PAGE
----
Roy DeCarava, arguably one of the most important photographers of his generation who chronicled Black life, including many of the icons of the Harlem Renaissance, has died. He was 89.
“Mr. DeCarava trained to be a painter, but while using a camera to gather images for his printmaking work, he began to gravitate toward photography, in part because of its immediacy but also because of the limitations he saw all around him for a Black artist in a segregated nation,” The New York Times reports.
He once said that “a Black painter, to be an artist, had to join the White world or not function — had to accept the values of White culture,” according to the Times.
In a career that spanned nearly seven decades, DeCarava “fiercely guarded how his work was exhibited and whose visibility in the art world remained low for decades,” the Times writes. He “came to be regarded as the founder of a school of African-American photography that broke with the social documentary traditions of his time. While an outspoken crusader for civil rights, he felt that his pictures would speak louder as a record of Black life in America if they abandoned the overtly humanist aims of mentors like Edward Steichen.”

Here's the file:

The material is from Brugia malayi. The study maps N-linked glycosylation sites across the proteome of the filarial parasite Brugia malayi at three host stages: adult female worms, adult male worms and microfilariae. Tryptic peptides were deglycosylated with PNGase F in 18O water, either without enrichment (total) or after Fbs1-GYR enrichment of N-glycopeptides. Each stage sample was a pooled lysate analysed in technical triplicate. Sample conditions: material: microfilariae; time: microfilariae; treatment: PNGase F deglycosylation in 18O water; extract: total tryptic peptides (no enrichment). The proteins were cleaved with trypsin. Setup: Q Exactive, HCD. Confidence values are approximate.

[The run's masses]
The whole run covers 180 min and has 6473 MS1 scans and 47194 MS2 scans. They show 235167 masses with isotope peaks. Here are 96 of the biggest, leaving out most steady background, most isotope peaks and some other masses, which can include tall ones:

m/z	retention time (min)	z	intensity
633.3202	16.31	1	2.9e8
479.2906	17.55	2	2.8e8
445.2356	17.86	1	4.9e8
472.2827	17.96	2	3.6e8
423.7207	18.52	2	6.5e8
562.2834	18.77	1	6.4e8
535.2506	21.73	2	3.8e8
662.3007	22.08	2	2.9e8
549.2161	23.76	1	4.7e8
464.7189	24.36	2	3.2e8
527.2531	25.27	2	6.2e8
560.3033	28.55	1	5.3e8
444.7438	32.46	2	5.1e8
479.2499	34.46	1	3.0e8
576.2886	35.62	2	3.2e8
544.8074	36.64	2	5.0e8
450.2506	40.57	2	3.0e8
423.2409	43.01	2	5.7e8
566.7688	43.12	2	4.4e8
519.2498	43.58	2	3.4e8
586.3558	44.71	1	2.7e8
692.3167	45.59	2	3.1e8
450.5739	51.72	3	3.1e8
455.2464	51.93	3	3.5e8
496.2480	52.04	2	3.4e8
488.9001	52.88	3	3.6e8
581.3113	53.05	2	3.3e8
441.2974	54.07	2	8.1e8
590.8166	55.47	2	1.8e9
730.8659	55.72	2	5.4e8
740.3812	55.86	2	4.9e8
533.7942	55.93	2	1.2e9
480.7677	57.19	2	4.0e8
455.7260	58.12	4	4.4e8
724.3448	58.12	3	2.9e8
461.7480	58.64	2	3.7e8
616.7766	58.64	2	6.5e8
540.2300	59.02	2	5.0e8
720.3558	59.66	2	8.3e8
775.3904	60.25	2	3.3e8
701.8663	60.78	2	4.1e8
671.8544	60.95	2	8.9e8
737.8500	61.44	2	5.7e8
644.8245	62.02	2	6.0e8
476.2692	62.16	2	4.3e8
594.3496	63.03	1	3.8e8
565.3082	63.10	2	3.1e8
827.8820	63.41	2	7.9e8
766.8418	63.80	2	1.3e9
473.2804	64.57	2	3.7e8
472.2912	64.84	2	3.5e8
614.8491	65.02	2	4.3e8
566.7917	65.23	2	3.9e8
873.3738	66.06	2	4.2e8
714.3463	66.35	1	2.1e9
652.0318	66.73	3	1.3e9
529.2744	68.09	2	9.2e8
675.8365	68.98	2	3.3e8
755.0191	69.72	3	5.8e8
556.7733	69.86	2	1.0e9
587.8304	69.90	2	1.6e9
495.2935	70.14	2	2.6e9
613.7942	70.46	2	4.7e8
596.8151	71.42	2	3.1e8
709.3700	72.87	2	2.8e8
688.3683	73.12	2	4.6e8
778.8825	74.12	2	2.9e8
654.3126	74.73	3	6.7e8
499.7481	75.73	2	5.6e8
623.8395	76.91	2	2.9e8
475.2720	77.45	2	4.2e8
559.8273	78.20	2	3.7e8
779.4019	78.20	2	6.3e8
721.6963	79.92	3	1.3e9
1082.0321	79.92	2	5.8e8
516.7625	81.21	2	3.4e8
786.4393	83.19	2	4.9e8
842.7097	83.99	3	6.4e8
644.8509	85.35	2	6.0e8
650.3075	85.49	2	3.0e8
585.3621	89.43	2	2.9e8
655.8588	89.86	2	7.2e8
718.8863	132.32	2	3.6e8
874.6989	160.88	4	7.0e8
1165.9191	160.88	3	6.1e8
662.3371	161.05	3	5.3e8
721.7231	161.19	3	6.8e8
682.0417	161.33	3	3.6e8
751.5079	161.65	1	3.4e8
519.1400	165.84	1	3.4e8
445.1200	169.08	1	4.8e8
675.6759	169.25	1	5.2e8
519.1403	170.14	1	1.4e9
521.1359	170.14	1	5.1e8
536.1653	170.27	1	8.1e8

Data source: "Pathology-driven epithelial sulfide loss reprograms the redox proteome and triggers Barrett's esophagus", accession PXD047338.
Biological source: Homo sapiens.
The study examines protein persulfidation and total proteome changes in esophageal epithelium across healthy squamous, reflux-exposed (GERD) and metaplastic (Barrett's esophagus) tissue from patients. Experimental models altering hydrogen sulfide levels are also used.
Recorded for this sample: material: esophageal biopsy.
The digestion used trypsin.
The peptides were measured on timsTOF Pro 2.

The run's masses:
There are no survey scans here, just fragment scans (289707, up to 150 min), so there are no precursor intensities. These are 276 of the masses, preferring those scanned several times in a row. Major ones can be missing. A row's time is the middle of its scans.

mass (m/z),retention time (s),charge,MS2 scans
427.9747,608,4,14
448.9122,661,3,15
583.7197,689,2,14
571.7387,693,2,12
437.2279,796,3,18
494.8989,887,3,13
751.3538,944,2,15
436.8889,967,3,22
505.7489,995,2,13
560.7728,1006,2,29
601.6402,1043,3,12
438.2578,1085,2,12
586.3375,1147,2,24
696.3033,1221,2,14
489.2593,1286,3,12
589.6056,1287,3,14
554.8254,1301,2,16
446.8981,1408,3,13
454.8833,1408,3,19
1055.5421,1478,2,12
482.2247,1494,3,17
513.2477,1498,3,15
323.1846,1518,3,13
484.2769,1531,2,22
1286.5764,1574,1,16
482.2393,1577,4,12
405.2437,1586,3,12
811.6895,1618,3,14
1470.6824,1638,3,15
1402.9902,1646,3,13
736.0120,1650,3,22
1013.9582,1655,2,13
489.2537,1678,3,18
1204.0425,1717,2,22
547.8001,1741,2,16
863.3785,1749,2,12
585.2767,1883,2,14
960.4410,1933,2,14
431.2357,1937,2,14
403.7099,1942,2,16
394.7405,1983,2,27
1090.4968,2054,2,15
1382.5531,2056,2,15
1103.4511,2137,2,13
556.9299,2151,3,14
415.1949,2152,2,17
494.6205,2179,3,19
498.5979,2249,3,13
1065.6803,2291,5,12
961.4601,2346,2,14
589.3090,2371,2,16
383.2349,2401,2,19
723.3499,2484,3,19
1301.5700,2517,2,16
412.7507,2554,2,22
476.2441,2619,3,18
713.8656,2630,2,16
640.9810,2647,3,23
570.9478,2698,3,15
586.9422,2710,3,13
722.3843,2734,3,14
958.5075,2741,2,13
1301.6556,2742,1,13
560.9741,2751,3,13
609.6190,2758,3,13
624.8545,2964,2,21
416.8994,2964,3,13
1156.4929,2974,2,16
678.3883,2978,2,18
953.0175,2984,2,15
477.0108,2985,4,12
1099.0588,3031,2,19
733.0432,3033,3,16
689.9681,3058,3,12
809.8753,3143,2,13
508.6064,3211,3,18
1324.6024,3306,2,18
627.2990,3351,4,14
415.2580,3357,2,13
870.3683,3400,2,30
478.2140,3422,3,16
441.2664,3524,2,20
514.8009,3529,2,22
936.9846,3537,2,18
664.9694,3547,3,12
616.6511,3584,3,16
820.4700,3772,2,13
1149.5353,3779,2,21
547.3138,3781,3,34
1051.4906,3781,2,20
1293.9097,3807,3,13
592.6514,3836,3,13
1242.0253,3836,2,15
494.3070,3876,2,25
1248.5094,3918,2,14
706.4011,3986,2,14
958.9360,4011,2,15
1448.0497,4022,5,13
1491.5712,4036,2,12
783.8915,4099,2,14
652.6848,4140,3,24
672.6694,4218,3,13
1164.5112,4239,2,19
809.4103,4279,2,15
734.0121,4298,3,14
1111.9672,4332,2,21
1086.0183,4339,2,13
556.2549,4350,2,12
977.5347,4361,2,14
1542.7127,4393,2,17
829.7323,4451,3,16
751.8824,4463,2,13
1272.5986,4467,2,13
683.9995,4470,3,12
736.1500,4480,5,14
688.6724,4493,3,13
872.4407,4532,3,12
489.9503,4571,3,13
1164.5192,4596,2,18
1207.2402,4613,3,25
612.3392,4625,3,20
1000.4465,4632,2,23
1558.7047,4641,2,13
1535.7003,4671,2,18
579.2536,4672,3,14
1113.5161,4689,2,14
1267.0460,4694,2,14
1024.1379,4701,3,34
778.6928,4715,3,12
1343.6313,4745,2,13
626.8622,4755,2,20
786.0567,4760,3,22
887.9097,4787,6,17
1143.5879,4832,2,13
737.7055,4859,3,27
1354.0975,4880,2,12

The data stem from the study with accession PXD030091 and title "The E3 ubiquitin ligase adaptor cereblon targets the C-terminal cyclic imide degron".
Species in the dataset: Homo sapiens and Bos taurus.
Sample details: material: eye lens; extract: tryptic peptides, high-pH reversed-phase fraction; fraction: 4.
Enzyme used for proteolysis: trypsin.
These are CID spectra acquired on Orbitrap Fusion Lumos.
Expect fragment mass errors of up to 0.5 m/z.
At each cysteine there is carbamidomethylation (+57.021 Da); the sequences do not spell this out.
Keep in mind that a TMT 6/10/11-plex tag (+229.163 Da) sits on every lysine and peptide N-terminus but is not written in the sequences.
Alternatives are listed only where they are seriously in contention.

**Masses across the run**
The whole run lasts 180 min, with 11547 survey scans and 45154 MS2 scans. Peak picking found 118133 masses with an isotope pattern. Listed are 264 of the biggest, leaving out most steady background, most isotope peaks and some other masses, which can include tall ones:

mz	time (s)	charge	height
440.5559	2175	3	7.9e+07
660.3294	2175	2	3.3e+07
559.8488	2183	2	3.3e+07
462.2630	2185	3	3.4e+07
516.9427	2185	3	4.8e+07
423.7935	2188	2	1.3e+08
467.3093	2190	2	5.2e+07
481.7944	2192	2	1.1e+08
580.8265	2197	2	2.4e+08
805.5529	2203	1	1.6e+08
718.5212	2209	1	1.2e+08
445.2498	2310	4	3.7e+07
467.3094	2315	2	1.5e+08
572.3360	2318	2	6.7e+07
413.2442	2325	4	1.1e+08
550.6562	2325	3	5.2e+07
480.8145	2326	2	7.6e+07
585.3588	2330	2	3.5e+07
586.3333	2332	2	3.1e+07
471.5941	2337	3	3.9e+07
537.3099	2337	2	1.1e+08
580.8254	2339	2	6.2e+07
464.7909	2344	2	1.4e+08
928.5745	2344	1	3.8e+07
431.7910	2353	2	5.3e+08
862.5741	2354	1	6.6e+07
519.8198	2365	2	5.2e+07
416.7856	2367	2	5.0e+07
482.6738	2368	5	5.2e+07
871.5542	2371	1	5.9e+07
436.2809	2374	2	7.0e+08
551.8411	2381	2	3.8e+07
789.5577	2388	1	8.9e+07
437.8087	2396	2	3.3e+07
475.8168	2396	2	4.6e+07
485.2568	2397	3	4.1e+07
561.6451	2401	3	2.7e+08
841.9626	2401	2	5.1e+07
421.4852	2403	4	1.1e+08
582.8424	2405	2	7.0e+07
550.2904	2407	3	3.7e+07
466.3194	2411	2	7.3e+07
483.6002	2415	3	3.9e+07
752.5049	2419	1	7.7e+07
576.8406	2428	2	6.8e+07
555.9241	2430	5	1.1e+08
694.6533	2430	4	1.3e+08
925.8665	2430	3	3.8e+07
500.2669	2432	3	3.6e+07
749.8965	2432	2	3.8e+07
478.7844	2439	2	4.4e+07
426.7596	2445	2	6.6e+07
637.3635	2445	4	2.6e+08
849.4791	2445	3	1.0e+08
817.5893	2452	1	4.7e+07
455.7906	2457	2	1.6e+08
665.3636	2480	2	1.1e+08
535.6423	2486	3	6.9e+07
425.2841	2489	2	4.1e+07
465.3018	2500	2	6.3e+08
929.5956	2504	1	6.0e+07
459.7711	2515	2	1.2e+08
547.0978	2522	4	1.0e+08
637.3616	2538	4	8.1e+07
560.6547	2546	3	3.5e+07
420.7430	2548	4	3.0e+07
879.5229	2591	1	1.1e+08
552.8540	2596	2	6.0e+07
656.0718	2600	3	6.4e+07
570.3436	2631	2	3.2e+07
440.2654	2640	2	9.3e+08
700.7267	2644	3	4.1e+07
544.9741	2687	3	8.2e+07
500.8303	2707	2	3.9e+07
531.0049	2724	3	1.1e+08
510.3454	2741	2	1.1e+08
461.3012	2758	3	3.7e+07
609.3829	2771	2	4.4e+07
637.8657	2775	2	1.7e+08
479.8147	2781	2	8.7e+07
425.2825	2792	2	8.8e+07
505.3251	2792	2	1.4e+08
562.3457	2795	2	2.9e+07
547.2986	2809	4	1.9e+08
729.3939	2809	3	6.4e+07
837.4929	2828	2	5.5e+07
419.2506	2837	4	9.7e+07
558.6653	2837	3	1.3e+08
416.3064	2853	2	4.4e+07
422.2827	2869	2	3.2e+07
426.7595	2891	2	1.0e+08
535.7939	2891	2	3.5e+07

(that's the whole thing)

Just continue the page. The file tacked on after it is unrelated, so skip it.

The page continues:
In his application for a Guggenheim fellowship, DeCarava wrote, “I do not want a documentary or sociological statement.” He was awarded the honor in 1952, becoming the first Black photographer to do so. His goal, he explained, was instead “a creative expression, the kind of penetrating insight and understanding of Negroes which I believe only a Negro photographer can interpret,” according to the Times.
The Times writes: “His books, like ‘The Sweet Flypaper of Life,’ a best-selling 1955 collaboration with Langston Hughes, and his most famous photographs were hugely influential, paving the way for younger photographers like Beuford Smith and Carrie Mae Weems. Among the memorable images were those of a girl in a pristine graduation dress heading down a desolate, shadowed street; a man ascending wearily from the subway; and a stage portrait of John Coltrane playing with closed-eyed fury.”
“One of the things that got to me,” Mr. DeCarava said in an interview with the newspaper in 1982, “was that I felt that Black people were not being portrayed in a serious and in an artistic way.”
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